•Sang In Kim, 55, fatally shot his wife, Young Ok, 50, and their son, Matthew, 8, and wounded their 16-year-old daughter before killing himself. Police haven’t disclosed a motive.
In reaction, the Korean American Family Service Center started a telephone hotline that is getting “two or three calls a day from families asking about some help and prevention,” executive director Peter Chang says. At a news conference, Los Angeles County Supervisor Yvonne Burke advised immigrants that by dialing 211 they can get foreign-language referrals to social services. (Dialing 211 for referrals is available in six California counties, parts of 37 other states and Washington, D.C.)
In churchgoing Koreatown, some social service providers are criticizing pastors for ignoring domestic violence. “One of our problems is that the church wants to take care of the church stuff, not the community stuff,” Chang says.
Violence isn’t the pastors’ fault, Kim says. “By long custom in Korea, there is a lack of opening yourself up to other people,” he says.
Other Asian-American groups have worked to shore up community mental-health services after incidents like these:
•Charles Loo, 50, a wealthy businessman who had emigrated in 1995 from Singapore, died in May 2005 while on life support after he tried to hang himself in the San Mateo County, Calif., jail. Loo was awaiting trial on a charge of fatally stabbing his 17-year-old son before stabbing himself. Loo’s mother told the Oakland Tribune he had never learned English, had no friends and felt “isolated.”
•Four Filipinos were found dead in a San Francisco murder-suicide in 1999. Lorenzo Silva, 62, shot three neighbors he was friends with, police say. Silva had been diagnosed with cancer and his wife had returned to the Philippines, police say. Two murder-suicides in Seattle during the 1990s involved Filipino couples.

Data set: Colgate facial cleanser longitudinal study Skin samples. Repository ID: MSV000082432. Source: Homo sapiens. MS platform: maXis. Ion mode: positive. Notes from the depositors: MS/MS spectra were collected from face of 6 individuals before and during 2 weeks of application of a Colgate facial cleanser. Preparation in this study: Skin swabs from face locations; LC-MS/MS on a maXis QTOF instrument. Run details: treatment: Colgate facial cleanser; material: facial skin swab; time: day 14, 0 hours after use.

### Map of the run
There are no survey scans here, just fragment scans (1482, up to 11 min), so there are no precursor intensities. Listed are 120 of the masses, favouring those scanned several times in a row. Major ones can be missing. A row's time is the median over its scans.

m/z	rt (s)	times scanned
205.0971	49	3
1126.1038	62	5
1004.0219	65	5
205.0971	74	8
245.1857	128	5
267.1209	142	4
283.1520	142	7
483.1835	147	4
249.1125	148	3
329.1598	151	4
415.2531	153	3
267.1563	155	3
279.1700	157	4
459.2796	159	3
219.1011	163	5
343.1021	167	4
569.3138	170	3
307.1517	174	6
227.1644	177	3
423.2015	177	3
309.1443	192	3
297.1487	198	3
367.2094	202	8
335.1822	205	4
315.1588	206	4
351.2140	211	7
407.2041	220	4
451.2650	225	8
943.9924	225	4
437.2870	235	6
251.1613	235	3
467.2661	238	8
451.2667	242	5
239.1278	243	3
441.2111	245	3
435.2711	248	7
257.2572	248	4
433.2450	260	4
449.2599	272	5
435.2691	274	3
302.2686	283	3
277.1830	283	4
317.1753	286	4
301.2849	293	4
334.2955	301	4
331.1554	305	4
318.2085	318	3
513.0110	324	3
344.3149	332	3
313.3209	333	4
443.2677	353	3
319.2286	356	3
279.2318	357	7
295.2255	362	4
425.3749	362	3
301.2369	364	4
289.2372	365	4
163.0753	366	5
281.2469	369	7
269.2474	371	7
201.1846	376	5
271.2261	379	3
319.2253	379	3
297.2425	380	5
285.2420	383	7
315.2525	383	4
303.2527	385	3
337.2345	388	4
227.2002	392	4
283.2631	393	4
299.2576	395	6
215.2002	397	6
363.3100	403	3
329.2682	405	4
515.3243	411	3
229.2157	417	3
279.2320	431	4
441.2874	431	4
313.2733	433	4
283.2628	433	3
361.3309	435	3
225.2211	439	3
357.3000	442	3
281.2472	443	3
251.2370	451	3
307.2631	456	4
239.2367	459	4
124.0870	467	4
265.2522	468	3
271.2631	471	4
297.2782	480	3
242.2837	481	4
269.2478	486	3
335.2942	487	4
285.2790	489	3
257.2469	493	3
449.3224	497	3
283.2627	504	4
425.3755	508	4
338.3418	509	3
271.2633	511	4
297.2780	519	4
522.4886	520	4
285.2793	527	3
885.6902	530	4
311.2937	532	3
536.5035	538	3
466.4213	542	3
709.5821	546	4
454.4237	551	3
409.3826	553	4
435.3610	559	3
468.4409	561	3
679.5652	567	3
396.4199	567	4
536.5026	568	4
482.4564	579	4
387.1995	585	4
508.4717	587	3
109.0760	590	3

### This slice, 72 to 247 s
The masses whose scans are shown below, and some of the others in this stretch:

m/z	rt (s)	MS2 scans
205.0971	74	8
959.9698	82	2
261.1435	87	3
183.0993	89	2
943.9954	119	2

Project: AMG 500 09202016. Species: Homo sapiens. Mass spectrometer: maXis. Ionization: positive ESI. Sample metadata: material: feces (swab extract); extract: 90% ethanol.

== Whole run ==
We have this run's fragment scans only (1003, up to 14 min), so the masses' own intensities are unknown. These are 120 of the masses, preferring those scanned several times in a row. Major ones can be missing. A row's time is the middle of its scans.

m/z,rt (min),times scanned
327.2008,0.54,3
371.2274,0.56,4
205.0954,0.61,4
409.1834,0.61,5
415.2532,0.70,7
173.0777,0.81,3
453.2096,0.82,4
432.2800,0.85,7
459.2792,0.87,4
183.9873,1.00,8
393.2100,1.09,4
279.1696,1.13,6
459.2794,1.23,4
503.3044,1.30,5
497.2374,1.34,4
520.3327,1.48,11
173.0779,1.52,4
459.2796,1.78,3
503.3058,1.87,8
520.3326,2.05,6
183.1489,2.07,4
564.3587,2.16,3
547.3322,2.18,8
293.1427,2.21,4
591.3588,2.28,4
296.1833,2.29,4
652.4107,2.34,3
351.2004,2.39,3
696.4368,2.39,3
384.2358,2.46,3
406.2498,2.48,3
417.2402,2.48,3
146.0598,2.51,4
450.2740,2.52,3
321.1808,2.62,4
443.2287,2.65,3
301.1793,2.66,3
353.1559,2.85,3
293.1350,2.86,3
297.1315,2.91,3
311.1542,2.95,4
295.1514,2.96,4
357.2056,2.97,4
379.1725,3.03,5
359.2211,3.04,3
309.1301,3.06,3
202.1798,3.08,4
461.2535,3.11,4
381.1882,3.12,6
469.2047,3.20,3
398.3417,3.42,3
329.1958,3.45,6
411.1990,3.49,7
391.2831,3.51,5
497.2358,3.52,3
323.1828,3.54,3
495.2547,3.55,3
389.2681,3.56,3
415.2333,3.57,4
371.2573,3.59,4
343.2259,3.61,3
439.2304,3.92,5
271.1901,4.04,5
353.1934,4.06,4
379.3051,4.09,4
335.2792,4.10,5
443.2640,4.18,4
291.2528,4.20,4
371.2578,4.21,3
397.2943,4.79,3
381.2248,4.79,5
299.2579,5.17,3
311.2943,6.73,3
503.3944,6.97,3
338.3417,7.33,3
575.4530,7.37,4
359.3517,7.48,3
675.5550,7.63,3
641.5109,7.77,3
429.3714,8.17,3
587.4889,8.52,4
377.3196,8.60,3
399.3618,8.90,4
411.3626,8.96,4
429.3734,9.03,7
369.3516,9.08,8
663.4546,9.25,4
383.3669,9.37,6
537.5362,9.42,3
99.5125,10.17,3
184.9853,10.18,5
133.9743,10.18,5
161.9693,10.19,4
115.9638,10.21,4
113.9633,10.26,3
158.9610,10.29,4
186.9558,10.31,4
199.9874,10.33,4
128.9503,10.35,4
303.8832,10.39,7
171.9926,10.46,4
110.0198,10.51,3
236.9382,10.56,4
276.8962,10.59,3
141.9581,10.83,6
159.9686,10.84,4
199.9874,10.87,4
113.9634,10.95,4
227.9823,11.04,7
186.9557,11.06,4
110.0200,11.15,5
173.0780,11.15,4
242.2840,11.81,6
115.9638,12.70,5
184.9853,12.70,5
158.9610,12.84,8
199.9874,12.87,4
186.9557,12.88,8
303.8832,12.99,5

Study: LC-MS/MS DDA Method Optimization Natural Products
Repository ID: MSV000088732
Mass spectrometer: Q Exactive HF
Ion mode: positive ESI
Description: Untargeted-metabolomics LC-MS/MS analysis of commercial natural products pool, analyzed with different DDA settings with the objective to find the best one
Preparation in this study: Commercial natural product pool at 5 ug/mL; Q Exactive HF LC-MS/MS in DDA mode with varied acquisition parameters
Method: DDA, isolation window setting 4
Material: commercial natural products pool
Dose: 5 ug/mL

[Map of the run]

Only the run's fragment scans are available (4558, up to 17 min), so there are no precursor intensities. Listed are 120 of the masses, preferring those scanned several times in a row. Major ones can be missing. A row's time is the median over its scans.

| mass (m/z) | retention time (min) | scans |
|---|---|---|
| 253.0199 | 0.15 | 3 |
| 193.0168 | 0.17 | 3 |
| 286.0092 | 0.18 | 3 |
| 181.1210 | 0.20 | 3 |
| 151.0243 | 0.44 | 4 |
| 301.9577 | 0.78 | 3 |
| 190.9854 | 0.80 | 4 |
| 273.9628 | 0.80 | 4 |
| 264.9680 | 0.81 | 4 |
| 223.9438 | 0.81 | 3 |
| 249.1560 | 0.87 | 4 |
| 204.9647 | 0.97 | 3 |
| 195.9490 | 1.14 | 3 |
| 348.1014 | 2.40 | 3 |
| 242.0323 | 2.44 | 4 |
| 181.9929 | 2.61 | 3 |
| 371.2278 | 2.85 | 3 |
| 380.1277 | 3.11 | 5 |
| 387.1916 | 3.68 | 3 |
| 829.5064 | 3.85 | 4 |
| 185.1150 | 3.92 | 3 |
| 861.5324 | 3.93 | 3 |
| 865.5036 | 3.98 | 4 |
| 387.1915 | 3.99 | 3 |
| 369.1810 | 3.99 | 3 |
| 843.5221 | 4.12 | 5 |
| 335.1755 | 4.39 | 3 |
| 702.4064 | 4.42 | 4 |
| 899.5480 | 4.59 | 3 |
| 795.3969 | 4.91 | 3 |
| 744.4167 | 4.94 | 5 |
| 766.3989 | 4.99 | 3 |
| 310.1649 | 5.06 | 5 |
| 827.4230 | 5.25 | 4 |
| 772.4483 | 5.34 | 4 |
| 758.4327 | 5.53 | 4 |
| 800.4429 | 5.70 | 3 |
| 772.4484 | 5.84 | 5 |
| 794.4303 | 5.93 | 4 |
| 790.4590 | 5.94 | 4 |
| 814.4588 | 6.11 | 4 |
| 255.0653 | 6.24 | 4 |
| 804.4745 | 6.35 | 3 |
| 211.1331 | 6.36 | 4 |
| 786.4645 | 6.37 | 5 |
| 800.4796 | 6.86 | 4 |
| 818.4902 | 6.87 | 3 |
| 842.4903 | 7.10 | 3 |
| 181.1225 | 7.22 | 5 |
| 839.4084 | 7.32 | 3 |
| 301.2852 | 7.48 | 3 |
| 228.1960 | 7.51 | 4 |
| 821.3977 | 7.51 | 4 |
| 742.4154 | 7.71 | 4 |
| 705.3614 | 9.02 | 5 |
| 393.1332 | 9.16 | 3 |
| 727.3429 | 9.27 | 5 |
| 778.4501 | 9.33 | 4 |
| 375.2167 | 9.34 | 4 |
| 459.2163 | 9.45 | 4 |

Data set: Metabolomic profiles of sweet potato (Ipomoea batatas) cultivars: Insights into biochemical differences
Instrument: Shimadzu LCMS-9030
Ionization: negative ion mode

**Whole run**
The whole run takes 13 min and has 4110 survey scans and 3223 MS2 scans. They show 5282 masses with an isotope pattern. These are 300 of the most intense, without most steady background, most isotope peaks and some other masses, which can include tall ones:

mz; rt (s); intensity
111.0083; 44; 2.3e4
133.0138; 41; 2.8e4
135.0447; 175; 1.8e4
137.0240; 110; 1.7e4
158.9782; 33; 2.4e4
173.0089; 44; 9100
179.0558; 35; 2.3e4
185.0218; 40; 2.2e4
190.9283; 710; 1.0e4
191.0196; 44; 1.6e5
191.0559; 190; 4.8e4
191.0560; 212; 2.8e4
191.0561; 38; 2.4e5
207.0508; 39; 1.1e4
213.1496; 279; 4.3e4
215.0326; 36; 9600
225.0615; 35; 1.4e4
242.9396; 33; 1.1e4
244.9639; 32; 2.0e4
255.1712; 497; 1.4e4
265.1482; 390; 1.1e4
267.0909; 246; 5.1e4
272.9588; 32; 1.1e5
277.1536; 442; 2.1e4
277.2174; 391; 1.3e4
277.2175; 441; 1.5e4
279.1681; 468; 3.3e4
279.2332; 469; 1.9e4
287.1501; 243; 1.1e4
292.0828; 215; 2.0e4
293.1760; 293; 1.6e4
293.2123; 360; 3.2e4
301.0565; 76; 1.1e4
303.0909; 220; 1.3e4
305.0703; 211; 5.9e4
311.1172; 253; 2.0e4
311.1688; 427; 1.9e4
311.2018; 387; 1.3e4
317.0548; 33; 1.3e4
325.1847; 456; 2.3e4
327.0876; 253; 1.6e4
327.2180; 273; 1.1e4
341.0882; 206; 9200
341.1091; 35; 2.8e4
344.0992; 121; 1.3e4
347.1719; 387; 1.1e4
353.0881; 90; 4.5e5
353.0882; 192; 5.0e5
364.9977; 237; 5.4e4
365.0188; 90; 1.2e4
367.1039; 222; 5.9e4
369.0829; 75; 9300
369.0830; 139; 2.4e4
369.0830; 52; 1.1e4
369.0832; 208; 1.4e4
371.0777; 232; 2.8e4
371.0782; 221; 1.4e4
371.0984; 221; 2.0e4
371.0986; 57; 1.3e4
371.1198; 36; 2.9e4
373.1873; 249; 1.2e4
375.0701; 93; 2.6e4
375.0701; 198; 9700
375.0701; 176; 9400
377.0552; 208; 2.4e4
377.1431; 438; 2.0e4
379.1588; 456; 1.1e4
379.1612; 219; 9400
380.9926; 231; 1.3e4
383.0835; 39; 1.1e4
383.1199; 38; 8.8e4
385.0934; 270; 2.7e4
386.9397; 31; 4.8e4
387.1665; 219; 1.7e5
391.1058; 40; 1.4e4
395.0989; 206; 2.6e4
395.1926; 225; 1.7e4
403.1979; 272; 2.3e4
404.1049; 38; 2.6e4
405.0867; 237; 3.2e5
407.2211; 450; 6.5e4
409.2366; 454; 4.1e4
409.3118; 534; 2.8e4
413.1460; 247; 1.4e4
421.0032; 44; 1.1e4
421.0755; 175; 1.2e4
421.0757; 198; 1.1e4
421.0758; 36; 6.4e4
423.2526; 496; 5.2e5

•Police records show at least nine Hmong murder-suicides involving spouses or children since 1998. In Oshkosh, Wis., on April 5, Yang Pao Lo, 37, fatally shot his wife, Zia Yang, 36, who wanted a divorce. During an 11-hour standoff with SWAT teams, the man killed himself, police say. The couple had seven children, ages 4 to 17. In St. Paul in February, Kou Khang, 30, fatally stabbed his wife, Joane, 25, and himself.
In Hmong communities, spousal violence is “this ongoing, rampant issue that people just don't want to deal with,” says Doua Thor, who is Hmong and executive director of the Washington-based Southeast Asia Action Resource Center. “There needs to be more community discussion on violence.”
Role-reversal and loss of status for men are frequent problems as women quickly learn English and take over family finances, Lai-Bitker says. “It seems to be easier for females to adjust, to get jobs.”
A Ford Foundation study in 2002 blamed the Hmong killings on “the changed economic status of some Hmong women and the violent backlash by men who feel they have ‘lost control’ of their women. … Men use suicide killings as a weapon to keep their wives in line by … threatening: ‘If you don’t behave, the whole family will die.’”